unwanted sync

Harry Bissell harrybissell at prodigy.net
Sat Mar 11 18:08:16 CET 2000


Mosk "unwanted sync" events involve iceberg, submarine, etc

see "titanic", "lusitania", etc...

But seriously folks....
The things to watch for are mostly power supply routes. Use the routes to force
current
to flow where you want it. The best layout would have the oscillators
physically separated
at three corners of the board, with common circuits in the fourth... (makes
sense yes??)
The power should start from a single point (the main filter caps right where
power enters the board) and run separately to each oscillator. Use decoupling
caps for each active (IC) device very near the chip (keeps the capacitance near
the current drain, with very little inductance). Inductance will stop the caps
from delivering current in time to meet demand, causing voltage drop...
unstable operation....

IMHO the lack of attention to power supply concerns (esp. placement of
decoupling) is the greatest cause of a good (schematic) design to perform.

The NEXT BIGGEST ERROR is to share a single IC (maybe a quad op-amp) between
separate VCO's. This guarantees that the power supply distribution is WRONG!
and also
puts sensitive circuits within microns of each other, instead of mils (.001").
A sure prescription for interaction !!!

Good circuit boards are art. A proper layout looks good, feels good. Keeping
symmetry
between all three VCO's will assure similar performance. Think about thermal
issues too, the VCO nearest the top of the enclosure is probably the warmest
one...

OTOH... some circuits work because of (intended or unintended) interaction. The
MXR
Bluebox is a prime example.... the 'sneak' path through the power supplies
actually makes the unit perform 10X better. The designer was either very lucky
or very skilled.

IMHO I perfer to keep circuit functions separate... so that changing a gain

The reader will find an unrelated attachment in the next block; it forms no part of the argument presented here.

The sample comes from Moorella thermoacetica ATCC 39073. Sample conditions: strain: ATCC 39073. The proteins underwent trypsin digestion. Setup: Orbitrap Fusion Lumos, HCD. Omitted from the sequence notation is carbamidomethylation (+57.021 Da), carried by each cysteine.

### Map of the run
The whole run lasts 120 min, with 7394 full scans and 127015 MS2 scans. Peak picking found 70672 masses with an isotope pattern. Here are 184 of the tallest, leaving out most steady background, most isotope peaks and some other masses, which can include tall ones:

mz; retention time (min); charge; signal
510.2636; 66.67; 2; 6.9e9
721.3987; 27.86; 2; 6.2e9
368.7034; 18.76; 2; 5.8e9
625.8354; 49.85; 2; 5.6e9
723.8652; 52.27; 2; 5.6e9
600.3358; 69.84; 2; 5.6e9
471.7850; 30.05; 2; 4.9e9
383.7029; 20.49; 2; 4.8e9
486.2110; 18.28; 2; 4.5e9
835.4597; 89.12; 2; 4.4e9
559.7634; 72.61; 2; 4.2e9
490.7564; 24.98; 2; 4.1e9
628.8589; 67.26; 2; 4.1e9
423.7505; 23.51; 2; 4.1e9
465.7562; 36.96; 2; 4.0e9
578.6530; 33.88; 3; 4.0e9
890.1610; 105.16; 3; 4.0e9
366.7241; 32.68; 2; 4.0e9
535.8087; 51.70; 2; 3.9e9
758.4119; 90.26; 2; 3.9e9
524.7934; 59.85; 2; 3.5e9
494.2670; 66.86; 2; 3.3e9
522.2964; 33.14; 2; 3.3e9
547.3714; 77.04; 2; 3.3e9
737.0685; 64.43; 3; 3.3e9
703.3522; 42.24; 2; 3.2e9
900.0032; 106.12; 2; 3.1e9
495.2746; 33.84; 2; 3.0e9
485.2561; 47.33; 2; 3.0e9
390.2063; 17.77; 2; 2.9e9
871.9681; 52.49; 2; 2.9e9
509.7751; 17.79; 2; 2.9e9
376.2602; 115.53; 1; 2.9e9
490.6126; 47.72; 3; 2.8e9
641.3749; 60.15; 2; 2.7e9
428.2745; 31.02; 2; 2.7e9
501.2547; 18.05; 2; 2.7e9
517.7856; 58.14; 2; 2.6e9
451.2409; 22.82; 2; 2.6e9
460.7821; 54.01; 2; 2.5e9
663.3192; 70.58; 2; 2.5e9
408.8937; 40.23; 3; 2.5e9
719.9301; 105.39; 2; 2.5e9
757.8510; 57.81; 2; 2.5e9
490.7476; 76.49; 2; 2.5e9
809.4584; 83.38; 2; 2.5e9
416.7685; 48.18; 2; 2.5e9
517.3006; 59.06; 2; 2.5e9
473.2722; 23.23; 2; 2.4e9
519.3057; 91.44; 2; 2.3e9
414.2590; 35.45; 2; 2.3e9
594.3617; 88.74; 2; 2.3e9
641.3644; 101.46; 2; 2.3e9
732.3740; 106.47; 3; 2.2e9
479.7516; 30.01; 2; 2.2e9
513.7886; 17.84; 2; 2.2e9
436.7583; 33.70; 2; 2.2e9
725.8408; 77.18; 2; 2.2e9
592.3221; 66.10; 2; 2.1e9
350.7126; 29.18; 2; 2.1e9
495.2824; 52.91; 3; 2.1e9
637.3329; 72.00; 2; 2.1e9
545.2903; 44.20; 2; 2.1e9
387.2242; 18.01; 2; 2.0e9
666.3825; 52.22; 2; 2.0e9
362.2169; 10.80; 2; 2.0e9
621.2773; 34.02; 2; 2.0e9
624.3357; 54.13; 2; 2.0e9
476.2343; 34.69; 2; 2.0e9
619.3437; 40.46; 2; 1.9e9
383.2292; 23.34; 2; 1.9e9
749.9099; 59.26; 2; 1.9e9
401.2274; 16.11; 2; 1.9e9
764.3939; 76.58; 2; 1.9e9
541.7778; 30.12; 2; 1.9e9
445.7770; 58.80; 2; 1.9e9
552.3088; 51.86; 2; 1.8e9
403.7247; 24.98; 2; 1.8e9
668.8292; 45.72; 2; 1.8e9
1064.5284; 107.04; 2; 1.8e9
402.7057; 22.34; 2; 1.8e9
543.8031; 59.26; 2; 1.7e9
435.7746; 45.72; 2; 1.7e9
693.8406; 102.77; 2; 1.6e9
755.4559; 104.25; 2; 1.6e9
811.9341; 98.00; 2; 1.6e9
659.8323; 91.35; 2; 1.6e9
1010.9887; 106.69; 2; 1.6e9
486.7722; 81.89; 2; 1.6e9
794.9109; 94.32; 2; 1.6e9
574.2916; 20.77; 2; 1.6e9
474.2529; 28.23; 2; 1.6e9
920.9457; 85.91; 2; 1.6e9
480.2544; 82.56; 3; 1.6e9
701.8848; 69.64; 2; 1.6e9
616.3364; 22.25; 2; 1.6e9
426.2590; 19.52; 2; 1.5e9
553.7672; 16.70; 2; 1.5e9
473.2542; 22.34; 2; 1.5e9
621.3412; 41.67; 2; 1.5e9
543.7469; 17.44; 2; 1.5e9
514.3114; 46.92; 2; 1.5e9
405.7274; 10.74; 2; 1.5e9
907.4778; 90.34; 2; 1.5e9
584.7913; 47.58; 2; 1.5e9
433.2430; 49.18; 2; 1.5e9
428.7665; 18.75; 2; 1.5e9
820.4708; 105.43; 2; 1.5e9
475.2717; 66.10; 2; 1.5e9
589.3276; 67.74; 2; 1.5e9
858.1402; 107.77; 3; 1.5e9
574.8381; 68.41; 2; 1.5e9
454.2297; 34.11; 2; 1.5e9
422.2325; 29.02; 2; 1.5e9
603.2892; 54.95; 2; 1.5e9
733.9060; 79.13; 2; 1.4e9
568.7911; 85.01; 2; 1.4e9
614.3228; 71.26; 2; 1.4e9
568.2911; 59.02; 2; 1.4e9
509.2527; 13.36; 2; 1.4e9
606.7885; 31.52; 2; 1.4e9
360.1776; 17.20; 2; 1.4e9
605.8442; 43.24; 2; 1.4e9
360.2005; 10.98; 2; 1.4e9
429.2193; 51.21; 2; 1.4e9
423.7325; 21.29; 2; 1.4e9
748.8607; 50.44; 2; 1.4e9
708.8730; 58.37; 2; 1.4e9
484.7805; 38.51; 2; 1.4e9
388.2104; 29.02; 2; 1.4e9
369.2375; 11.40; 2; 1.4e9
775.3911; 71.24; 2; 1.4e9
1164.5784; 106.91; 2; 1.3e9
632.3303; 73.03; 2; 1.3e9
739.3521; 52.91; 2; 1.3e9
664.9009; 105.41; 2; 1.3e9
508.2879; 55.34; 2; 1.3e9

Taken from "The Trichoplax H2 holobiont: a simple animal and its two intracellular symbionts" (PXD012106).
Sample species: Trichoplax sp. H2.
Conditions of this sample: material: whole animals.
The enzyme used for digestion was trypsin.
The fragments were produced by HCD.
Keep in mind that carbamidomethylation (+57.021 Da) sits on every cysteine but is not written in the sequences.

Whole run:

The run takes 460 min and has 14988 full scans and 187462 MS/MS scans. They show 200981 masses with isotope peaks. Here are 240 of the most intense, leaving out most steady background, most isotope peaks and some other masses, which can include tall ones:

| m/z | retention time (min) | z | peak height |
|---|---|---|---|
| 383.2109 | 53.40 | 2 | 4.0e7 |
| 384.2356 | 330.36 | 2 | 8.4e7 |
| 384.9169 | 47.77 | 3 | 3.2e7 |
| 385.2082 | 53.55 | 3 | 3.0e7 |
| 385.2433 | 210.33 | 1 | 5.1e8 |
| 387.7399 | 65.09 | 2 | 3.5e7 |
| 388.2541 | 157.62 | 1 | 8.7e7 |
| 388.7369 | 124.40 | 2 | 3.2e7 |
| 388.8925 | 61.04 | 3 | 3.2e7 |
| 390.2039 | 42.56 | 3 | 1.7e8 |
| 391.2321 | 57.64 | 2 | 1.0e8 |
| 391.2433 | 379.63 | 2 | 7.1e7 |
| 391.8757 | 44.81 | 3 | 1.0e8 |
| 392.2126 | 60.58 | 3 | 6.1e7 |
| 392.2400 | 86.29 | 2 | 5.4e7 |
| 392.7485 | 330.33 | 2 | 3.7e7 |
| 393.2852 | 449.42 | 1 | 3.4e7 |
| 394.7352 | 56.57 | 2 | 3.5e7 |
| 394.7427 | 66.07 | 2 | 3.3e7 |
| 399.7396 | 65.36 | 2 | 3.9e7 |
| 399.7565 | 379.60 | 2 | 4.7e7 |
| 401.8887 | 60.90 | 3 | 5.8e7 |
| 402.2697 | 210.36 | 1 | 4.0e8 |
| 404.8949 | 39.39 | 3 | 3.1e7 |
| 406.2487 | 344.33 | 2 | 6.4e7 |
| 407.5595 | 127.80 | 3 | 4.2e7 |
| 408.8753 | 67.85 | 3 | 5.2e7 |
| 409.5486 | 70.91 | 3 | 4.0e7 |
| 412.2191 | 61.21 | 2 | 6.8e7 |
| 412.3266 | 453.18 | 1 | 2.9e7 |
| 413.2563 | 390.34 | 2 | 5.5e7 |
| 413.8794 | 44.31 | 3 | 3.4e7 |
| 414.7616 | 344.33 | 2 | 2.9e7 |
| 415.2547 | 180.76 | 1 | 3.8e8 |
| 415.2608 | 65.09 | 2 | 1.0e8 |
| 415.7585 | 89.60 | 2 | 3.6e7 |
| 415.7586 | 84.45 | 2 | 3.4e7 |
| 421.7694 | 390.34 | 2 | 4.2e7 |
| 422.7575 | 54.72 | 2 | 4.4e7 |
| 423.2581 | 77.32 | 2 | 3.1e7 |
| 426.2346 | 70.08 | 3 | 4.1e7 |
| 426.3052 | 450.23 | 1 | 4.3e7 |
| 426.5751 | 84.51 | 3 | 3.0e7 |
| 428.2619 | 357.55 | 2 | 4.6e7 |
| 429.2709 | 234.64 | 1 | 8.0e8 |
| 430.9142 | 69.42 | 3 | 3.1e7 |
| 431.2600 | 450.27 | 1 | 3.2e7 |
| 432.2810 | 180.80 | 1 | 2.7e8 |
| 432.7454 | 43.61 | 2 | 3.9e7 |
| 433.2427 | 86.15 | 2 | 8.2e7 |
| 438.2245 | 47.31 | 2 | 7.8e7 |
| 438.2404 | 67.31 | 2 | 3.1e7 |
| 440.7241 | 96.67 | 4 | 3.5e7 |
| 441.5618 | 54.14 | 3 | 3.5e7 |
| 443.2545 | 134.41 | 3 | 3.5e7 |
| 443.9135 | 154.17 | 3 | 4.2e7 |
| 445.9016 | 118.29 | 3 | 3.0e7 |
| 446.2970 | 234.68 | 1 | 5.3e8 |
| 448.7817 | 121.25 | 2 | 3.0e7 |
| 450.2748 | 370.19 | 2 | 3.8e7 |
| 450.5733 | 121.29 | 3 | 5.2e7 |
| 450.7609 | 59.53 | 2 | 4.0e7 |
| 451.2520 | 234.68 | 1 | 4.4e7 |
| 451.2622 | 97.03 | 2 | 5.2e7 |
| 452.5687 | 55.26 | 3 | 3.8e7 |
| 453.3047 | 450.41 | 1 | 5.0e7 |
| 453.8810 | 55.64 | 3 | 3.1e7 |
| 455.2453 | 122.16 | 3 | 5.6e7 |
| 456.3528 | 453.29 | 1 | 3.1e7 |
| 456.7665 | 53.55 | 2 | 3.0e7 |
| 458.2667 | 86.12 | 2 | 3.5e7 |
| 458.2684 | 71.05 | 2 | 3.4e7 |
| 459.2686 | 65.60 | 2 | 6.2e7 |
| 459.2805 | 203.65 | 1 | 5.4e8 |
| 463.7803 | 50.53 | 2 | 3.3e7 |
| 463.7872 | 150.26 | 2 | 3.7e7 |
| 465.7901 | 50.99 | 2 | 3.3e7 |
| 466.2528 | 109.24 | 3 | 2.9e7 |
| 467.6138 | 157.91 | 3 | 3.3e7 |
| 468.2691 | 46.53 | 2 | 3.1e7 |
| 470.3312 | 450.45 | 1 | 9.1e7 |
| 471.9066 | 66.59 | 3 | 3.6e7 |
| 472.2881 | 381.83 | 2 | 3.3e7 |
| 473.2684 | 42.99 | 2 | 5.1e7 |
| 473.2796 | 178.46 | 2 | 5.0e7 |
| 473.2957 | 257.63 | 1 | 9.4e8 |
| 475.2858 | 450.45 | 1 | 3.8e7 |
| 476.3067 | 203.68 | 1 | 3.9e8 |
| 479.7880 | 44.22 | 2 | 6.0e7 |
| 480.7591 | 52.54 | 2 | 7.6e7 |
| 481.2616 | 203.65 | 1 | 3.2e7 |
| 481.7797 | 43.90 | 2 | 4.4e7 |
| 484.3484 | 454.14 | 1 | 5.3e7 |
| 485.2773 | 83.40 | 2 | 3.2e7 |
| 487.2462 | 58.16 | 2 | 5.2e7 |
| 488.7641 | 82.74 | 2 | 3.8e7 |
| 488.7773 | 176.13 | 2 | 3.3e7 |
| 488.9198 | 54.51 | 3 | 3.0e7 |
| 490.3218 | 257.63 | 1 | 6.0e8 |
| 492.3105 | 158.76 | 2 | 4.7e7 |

resistor doesn't
screw up three other parameters.

Are you going to build and sell these... or are they a kit ??? SMT can be hard
with a
"100 watt American Beauty" (soldering iron).

H^)  Harry

Per Mattsson wrote:

> Hi guys!
>
> I'm drawing loose sketches on a three ASM VCO board. To reduce size I hope
> to make use of as many SMDs as possible.
>
> Are there any specific "demands" on that (or any) VCO board design? A part
> from the lin-log components beeing close/glued together. Will I get any
> unwanted soft sync effects from traces going parallell to long? Or are the
> traces on a PCB the size of a ASM VCO simply to short to have any effects
> of that kind at all? Or does unwanted sync things has more to do with
> porely regultated/filtered power than "badly" placed components .
>
> This will be a real compact design since I aim to build a four voice, three
> oscillator module.  I hope to make room for "global" CV ins as well voice
> specific CVs . I have yet no idea on how to patch this unit together with
> other polyphonic modules. Maybe matrix switch chips or five pole DIN
> suggested on the list before.
>
> If I were to give board a name it samply has to be  'a ASM VCO SMD PCB',
> which I find rather fun...
>
> ---Per Mattsso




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